Battery Behavior for the Typical Consumer: The Good and the Bad

Long gone were the days when phones had replaceable batteries, and the potential of your phone lasting beyond its service years was far into the future. Now, there are two to three handsets that will allow you to change batteries. And you’ll have to look for these phones if they even sell them in your area. But, the good news is that batteries have advanced tremendously relative to the power of a typical smartphone. It’s typical that a flagship phone with the best processor, sharpest screen, and most features can last a day, and that’s more than enough. Most people end the day by charging their phones, juicing them up for the next day.

Speaking of charging, an awful lot of people have surprisingly creative and unorthodox ways of caring for their phones’ batteries. Other users, however, don’t look after their phones’ batteries, which is disheartening. The battery powers your phone, and you can’t replace it unless you bring it to an official service provider or a cell phone repair shop. Either way, it’s worth exploring what kinds of things benefit or degrade a phone’s battery.

Slowing Death to a Halt

From the moment you first turn on your phone, its battery will start to degrade. It’s the truth for any storage, electrical, or not when it’s being charged/loaded and discharged/unloaded. But, since we’re talking about devices that cost upwards of $500, it’s time to develop good habits for charging your battery.

What better way to do that than nitpicking what other people do with their phones?

One of the best things mindful smartphone owners do when it comes to charging is their discipline of not letting their phones fully discharge and only charge up to a certain percent. Basically, maintaining a cycle like this puts less stress on the phone’s battery, a finicky part of any modern smartphone. There’s really no other way to manipulate charge/discharge other than using your phone less often, and that’s not a choice for people dependent on apps for work or school. Nonetheless, this way allows for longer battery life. Whether your phone is worth $500 or twice as expensive as that, this is a good habit to have.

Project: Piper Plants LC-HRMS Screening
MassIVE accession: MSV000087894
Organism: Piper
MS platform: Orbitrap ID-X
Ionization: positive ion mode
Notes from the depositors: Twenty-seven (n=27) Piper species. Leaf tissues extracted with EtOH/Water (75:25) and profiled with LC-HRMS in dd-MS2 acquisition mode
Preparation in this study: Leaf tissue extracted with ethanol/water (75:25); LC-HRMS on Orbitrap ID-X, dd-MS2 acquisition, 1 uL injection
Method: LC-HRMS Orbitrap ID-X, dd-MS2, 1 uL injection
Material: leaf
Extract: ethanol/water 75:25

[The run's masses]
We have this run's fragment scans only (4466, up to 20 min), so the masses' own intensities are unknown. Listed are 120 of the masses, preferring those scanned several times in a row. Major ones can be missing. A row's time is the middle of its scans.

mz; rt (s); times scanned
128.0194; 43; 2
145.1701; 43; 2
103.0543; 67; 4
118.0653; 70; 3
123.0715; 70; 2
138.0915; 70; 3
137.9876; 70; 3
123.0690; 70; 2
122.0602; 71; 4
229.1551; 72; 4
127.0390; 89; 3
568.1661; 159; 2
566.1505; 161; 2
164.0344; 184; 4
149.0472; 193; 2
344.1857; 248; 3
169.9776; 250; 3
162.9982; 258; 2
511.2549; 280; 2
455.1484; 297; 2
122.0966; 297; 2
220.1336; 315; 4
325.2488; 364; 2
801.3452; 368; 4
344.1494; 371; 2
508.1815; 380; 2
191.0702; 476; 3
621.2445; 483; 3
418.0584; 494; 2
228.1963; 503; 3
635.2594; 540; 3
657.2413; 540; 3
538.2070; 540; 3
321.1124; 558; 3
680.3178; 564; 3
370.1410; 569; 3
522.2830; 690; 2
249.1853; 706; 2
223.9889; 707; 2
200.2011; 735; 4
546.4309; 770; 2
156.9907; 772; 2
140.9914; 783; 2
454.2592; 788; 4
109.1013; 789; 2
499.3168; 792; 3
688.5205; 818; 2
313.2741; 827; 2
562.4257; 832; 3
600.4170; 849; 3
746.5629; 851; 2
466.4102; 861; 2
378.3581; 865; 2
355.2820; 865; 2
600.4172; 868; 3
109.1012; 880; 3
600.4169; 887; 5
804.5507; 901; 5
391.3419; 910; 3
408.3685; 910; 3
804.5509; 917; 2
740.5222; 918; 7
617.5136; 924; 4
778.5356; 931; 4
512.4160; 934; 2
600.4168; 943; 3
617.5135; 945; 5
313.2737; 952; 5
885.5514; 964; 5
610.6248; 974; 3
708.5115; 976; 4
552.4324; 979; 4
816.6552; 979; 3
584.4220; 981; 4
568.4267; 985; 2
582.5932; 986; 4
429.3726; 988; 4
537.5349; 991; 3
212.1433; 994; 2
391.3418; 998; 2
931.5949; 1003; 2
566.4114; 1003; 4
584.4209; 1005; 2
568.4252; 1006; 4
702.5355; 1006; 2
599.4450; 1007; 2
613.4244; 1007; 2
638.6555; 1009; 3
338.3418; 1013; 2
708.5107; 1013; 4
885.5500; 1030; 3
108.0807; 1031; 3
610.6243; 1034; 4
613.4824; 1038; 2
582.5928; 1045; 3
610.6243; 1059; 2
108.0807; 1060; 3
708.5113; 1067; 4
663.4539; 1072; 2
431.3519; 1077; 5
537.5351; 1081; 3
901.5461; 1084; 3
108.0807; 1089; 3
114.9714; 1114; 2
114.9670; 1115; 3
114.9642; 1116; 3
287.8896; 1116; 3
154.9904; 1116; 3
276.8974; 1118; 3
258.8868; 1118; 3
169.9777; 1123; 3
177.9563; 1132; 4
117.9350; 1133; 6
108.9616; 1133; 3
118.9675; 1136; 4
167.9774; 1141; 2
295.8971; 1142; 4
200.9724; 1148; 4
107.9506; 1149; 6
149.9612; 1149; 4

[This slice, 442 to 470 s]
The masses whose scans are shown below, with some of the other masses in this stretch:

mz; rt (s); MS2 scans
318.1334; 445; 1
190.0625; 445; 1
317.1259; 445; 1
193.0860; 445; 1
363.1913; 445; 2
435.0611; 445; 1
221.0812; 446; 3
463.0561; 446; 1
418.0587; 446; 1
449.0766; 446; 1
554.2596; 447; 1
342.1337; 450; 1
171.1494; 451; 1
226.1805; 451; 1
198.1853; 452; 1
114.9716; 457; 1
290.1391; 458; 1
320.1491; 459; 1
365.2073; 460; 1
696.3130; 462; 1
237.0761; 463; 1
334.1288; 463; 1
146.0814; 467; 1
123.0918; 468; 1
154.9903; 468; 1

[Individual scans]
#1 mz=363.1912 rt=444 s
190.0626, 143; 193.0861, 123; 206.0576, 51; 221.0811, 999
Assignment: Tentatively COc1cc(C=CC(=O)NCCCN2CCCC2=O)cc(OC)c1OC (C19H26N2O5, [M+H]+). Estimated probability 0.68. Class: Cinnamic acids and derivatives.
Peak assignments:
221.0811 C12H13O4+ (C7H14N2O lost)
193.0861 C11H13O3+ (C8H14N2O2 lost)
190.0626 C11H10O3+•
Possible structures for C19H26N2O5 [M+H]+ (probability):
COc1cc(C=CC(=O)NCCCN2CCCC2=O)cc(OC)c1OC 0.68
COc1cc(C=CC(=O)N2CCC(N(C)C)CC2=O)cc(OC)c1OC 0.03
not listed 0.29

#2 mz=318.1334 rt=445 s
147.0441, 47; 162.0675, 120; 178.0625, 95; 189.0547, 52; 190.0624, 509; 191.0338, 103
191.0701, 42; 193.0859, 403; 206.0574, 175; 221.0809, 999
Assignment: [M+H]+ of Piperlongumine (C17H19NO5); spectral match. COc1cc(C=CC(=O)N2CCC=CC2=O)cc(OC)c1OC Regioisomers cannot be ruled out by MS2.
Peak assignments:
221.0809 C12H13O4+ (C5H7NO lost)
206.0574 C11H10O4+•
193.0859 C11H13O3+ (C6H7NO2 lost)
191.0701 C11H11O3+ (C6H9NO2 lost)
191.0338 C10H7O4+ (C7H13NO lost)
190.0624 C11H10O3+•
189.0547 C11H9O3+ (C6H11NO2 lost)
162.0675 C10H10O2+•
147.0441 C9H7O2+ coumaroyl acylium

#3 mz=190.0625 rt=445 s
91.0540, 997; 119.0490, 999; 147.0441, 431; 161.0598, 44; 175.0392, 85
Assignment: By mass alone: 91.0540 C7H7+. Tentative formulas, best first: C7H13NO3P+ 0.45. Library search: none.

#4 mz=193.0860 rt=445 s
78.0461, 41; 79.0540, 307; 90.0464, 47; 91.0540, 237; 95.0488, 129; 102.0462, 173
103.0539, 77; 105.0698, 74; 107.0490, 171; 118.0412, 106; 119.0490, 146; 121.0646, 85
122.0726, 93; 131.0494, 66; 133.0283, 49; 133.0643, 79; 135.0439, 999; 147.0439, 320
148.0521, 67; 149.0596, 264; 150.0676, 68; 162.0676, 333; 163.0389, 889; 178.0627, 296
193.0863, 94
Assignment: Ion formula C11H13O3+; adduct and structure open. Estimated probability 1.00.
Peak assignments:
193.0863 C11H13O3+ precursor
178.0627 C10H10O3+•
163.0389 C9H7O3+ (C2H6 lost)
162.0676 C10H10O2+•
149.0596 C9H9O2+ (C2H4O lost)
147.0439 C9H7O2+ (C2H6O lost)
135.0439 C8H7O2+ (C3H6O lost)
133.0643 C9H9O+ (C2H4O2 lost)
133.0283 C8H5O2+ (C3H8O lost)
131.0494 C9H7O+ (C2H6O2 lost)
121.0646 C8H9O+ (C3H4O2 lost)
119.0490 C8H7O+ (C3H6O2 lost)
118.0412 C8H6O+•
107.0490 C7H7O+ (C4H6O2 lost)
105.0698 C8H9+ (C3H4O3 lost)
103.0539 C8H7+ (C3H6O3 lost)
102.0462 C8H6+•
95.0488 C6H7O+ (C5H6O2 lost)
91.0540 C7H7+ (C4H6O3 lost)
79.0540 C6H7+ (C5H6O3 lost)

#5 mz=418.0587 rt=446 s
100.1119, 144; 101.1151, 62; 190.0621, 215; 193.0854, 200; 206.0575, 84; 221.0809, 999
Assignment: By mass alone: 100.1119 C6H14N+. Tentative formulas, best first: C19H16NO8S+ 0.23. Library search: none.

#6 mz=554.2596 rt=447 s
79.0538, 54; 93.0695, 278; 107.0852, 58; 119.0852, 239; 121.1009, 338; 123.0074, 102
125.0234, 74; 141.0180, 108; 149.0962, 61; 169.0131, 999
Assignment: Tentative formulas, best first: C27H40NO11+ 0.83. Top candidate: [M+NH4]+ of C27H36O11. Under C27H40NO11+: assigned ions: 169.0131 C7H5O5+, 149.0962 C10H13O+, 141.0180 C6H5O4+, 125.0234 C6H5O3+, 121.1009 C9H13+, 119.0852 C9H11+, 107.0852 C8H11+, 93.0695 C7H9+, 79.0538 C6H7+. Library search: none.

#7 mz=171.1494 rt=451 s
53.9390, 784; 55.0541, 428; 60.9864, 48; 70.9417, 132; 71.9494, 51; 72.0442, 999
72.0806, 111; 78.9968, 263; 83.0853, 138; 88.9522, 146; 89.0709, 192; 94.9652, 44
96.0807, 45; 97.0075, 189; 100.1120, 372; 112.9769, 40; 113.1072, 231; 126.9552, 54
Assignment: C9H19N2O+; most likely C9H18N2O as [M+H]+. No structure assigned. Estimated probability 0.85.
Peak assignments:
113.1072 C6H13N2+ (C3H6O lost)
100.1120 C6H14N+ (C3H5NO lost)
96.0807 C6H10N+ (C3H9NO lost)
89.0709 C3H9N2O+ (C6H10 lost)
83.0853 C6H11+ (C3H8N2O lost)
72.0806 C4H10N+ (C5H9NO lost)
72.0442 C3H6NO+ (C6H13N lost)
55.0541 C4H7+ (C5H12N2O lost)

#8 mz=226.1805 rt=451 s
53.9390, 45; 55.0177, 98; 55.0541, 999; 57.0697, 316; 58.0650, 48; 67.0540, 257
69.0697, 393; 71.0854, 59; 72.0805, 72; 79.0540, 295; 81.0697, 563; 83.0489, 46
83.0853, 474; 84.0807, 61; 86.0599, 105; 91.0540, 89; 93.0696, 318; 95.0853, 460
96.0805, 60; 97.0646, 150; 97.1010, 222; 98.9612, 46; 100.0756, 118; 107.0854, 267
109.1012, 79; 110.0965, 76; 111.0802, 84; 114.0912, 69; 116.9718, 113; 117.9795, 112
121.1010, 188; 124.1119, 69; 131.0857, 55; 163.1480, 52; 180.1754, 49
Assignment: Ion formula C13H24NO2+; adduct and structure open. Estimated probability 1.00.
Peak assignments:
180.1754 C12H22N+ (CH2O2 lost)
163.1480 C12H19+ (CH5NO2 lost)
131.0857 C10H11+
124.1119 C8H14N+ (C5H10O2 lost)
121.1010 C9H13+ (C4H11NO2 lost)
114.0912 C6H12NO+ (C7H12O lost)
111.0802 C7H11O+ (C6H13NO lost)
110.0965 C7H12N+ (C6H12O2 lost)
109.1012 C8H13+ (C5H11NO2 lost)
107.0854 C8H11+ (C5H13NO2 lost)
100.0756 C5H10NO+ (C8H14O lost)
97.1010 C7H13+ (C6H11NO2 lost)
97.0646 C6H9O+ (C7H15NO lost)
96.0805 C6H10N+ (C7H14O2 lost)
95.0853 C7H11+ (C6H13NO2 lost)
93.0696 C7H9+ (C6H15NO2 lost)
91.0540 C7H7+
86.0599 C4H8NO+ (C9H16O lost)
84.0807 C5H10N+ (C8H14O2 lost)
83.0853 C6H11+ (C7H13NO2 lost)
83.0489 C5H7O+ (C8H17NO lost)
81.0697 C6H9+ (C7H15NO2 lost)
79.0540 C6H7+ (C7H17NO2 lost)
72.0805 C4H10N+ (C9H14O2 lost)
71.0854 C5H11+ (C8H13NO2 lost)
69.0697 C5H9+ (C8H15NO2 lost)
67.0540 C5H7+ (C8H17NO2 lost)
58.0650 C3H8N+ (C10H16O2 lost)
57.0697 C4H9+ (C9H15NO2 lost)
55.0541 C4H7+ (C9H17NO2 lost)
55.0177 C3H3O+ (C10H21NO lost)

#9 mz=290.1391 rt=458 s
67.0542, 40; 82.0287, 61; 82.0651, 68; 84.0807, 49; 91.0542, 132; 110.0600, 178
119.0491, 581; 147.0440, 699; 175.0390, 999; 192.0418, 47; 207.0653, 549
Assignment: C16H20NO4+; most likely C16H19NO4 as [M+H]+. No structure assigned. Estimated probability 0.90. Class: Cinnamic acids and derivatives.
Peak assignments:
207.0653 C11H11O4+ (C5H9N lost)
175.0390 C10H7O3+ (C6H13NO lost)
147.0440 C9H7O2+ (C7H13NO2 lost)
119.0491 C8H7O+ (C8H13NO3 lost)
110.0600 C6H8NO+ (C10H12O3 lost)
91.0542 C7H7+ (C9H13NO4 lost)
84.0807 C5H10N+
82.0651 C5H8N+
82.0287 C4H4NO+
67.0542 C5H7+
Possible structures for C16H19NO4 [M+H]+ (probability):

On the other hand, trickle charging is a battery-killing habit that a lot of owners are guilty of doing every single day. Why is this bad? A phone’s battery function is to switch free electrons from negative to positive and vice versa. This is the process that degrades the battery, and if you do it more than what’s suggested, this can only mean that you’re charging your phone more times than you should and not really maximizing its capacity. Heat and constant charging are not batteries’ best friends. This is why a spectacular quoted charging speed of any phone isn’t always good. In fact, if they only offer charging speed and no proprietary software or hardware to route power directly to the components, you best believe that the battery in that phone will degrade so much quicker.

Balance is key, and it’s already figured out. Don’t let the battery reach 0% often, and don’t always charge it to 100%. This may seem confusing, but battery life is nothing but complicated. But with a few rules to live by, making it last long shouldn’t be a problem.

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